In God’s Image

Angel Rivero arrived in Marina on July 1 to serve as pastor of United Methodist Church in Marina. Social media immediately blew up with hateful comments related to Rivero’s sexual identity, but also drew supporters who called out the hate.

Angel Rivero’s welcome to Marina could have been warmer.

A native Californian, Rivero graduated from the Pacific School of Religion in Berkeley, was ordained into the Methodist Church and sent to his first assignment – leading the United Methodist Church on Beach Road. Like many mainline churches, the Methodists are struggling to attract new followers, and at least part of Rivero’s marching orders is to grow the congregation.

He arrived on July 1 and seems a perfect fit for the Methodists’ social justice mission: He’s young (just turned 27), he’s Latino and he’s gay – his Facebook bio reads “Queer Latino of the Cloth | Cat Dad.” That drew ire from some members of a Marina-centric Facebook group, one of whom took a screenshot of Rivero’s page sometime in mid-July, posted it and described him as a “wolf in sheep’s clothing.” Others questioned how he could possibly serve as a pastor and called him a “perfect example of demonic infiltration.” As one observer commented on the thread, “The racists and homophobes of Marina are having a party in here. Disgusting.”

The reality of who he is, as Rivero put it, is this: “I am simply an itinerant minister of The United Methodist Church, called and sent to proclaim the Good News of Jesus Christ.”

Getting an interview with Rivero took jumping through a few hoops – a talk with the Methodist Church’s regional media person and then approval from his bishop. Rivero acknowledges that the online hate directed at him happened, but he doesn’t want to breathe new life into the events of the past few weeks. Instead, he wants to talk about what lies ahead for his church in Marina.

Weekly: How did you end up a Methodist pastor in Marina?

Rivero: I grew up in a small town, kind of like Marina, just outside of Lancaster. I went to college up in the Napa Valley, a Seventh Day Adventist college, and that’s where I was first introduced to the Methodist Church. I went to seminary in Berkeley and graduated in May. In our system, the United Methodist Church, we’re an itinerant system and our bishop assigns us to a congregation. So Marina was not at all on my radar.

You discovered the Methodist Church in college. What about it spoke to you?

The beliefs really lead into action. It’s hard in my opinion to be a Methodist and not be concerned about the world around us. For me, Methodism is summed up in personal holiness in which I pray, I go to worship and take communion, but also social holiness and being concerned about injustice or evils in the community.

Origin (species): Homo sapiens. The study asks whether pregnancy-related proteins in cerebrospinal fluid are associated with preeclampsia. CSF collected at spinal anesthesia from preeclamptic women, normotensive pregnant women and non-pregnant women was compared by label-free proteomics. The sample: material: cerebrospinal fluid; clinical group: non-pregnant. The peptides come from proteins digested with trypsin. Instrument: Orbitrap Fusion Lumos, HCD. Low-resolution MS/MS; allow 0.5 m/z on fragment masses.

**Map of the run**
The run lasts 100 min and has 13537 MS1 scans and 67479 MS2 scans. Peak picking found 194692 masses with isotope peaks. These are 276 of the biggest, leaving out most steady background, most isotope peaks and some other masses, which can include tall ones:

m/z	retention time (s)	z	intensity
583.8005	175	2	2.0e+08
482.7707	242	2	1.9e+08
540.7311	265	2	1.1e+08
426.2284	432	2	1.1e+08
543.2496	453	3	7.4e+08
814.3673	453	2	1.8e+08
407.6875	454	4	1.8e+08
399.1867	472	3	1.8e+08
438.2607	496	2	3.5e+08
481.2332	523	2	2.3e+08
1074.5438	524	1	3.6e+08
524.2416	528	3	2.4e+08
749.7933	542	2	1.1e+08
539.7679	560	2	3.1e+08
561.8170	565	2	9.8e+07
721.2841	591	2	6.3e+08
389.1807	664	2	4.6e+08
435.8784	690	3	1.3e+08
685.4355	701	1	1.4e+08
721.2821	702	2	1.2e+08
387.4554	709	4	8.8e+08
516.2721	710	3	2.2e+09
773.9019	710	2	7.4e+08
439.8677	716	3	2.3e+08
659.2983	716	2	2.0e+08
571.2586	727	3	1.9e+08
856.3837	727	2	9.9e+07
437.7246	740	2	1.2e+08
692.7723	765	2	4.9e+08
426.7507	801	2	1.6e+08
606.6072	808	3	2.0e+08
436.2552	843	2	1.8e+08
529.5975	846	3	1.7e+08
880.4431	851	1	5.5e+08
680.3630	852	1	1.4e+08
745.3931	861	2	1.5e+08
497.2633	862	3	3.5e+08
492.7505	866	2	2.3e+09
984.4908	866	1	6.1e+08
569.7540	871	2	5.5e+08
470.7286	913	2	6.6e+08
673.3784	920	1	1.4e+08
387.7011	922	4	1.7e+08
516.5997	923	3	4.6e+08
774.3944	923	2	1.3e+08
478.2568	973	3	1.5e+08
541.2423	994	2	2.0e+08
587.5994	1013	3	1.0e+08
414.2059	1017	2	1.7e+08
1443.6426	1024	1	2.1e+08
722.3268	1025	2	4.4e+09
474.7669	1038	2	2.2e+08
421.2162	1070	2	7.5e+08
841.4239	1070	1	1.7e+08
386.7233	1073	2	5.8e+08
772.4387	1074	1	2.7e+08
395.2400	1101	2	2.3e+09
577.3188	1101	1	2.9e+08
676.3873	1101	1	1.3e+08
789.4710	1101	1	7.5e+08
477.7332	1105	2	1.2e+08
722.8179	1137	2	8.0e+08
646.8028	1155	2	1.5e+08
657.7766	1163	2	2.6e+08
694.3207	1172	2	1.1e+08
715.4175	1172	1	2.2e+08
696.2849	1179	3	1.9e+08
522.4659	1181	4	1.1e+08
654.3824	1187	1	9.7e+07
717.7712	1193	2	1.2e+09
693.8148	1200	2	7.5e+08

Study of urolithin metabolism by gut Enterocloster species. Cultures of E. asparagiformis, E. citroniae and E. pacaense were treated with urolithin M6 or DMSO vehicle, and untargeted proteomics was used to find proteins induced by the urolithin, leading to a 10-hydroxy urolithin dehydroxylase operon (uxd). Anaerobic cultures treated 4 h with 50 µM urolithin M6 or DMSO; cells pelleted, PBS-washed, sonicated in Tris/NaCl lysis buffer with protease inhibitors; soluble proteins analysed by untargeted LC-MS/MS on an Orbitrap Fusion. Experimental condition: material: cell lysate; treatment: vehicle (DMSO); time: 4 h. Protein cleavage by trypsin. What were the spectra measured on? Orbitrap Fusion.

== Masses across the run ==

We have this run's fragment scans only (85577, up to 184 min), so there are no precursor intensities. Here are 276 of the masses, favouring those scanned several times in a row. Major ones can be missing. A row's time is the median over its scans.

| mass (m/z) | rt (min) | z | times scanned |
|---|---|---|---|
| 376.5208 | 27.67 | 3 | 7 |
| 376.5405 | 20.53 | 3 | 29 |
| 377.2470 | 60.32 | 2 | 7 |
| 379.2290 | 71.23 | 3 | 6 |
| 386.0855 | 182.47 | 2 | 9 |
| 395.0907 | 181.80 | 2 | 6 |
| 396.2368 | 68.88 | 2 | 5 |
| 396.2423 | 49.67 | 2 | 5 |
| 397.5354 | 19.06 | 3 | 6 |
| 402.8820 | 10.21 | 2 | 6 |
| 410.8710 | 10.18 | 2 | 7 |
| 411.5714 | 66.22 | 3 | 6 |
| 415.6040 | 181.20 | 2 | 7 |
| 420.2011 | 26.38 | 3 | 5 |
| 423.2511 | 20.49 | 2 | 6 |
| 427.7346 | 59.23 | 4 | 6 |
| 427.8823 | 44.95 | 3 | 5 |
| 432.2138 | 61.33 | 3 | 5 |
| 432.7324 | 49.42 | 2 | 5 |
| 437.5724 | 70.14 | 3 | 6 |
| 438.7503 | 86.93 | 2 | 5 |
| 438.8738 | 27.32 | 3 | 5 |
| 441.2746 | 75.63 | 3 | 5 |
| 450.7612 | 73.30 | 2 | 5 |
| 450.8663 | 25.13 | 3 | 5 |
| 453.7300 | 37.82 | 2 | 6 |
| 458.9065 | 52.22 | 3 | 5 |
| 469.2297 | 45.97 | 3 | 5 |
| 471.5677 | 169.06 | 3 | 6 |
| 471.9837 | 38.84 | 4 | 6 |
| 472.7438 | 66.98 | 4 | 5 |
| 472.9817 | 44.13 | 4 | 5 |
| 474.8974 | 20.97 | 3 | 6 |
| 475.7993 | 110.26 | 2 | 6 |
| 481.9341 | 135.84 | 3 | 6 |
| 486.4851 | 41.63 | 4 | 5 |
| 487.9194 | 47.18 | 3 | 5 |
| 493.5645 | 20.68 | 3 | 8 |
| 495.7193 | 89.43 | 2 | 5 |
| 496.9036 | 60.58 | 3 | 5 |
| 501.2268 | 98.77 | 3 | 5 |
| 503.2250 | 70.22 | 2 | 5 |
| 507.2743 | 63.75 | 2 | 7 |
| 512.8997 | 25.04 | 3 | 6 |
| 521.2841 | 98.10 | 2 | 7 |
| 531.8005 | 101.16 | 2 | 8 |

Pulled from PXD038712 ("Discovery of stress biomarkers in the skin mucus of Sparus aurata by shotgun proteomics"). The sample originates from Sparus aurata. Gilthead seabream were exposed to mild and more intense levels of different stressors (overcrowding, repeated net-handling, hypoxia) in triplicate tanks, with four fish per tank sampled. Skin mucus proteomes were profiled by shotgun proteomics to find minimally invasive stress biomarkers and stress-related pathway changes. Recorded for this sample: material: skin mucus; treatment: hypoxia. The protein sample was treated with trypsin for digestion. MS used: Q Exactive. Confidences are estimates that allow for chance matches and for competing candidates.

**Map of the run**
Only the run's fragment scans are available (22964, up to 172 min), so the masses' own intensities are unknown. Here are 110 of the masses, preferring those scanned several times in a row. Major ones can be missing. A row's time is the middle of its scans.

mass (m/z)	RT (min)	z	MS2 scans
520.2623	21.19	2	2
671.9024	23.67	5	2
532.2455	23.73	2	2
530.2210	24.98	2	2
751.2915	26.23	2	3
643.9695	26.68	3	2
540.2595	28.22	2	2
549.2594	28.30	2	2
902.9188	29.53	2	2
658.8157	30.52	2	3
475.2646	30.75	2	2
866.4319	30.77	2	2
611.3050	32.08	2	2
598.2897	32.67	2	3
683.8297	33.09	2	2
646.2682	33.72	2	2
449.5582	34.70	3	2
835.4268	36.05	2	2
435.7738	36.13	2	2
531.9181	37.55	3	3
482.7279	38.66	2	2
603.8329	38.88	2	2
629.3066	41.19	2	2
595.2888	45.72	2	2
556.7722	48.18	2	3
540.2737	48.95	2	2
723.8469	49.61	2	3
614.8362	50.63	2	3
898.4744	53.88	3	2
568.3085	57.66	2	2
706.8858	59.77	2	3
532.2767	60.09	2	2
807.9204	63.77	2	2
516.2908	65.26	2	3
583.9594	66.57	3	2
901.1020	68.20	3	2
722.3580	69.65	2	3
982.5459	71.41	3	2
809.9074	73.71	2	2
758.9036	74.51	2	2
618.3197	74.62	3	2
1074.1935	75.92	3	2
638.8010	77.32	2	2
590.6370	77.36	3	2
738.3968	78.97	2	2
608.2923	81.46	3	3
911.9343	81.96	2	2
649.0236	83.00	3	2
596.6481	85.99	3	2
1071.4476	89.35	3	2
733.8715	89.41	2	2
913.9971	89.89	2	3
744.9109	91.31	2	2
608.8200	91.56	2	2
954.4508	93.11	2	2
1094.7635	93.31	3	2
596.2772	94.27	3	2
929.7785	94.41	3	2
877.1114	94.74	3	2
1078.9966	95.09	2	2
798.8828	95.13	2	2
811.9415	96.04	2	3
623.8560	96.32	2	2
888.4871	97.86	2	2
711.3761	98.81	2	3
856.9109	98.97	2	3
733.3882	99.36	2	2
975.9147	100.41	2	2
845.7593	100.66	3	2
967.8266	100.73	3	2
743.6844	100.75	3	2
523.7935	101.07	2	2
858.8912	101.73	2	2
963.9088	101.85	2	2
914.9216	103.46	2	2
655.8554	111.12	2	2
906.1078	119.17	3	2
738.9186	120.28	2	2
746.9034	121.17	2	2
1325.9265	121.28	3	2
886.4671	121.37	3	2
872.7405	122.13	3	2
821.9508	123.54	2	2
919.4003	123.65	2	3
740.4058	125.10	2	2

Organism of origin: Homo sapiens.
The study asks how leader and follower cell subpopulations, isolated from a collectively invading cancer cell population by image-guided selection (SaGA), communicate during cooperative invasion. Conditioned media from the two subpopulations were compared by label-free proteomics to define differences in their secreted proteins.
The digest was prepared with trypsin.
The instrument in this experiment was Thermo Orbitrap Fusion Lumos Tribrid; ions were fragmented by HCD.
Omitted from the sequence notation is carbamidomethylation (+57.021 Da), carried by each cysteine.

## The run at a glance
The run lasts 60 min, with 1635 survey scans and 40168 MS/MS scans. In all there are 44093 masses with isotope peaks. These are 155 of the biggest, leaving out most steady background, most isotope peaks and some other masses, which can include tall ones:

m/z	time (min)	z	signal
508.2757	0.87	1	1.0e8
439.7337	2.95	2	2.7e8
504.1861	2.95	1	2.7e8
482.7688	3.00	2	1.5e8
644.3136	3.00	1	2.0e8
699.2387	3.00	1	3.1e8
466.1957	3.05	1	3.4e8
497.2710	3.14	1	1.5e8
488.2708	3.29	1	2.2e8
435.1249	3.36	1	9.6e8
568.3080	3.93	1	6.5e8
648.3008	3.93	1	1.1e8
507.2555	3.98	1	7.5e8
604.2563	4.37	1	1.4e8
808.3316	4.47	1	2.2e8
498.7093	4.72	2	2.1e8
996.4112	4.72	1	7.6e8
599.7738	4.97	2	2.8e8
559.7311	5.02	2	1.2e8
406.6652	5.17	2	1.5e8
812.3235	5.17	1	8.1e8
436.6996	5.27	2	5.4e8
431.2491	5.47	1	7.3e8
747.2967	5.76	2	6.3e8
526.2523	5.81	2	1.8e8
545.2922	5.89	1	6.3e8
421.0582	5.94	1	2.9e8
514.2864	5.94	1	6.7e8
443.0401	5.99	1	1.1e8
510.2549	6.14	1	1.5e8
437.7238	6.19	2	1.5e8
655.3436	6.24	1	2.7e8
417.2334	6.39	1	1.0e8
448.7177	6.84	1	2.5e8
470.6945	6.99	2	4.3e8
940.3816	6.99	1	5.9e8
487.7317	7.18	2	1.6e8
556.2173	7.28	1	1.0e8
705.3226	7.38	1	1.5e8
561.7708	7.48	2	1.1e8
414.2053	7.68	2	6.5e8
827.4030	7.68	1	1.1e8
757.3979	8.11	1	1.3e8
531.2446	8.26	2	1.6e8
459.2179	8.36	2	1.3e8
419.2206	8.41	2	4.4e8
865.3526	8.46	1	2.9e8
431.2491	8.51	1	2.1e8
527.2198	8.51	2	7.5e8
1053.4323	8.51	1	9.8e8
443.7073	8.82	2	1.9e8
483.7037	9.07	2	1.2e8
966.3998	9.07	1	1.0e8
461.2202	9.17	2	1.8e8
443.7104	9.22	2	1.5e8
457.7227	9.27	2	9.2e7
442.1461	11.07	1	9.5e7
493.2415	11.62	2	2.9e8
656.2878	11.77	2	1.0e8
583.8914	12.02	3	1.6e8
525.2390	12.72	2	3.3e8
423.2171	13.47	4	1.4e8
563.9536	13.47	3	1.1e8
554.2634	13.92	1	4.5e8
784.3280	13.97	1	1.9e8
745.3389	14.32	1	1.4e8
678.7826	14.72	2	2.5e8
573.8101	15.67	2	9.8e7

What kind of evils and injustices do you sense are out there, not specifically in Marina but in the greater world?

A big pressing one right now is racism, both individual racism and institutional racism.

Another that I’m concerned with and hope to be more engaged with here in Marina is the evils of poverty. I’ve only been here for a few weeks and meeting people in the area and hearing about the large percentage of homeless students in our school district – for Methodists, supporting public education is very important.

[We’ll be] finding ways to support the students and teachers and school, especially during this pandemic when times are even harder than they would be.

You’re a young guy and I imagine that part of your bishop’s thought process in sending you here is because denominations are struggling and you’re expected to grow the church. What do you hope it looks like in a year?

Since meetings turned to Zoom, we’ve averaged about 40 people calling in and attending worship. Before the pandemic, the congregation averaged between 40 and 50 people. So it’s a small congregation and aging like most mainline denominations. The nice thing about this church in Marina is that it is reflective of the diversity of the city.

With the pandemic it makes it hard to connect with new people, but I would love to see younger people, maybe students from the university and children at the church, and I’d also love to see it as a safe place for everybody.

For some people, going to church isn’t a totally safe place. We need to live into hospitality and live into love. I think we need to be that community first and in addition, people need to know we’re not just a social group that meets on Sunday, we’re a group committed to the well-being of our community.

What do you hope people will take away from what happened on Facebook? To some extent, it’s still being talked about.

For me, I think this is an opportunity for myself as a pastor and as an individual, but also for my congregation to live into the opposite of what was being spewed out. It’s our opportunity to be the opposite by offering something hopeful and life-giving.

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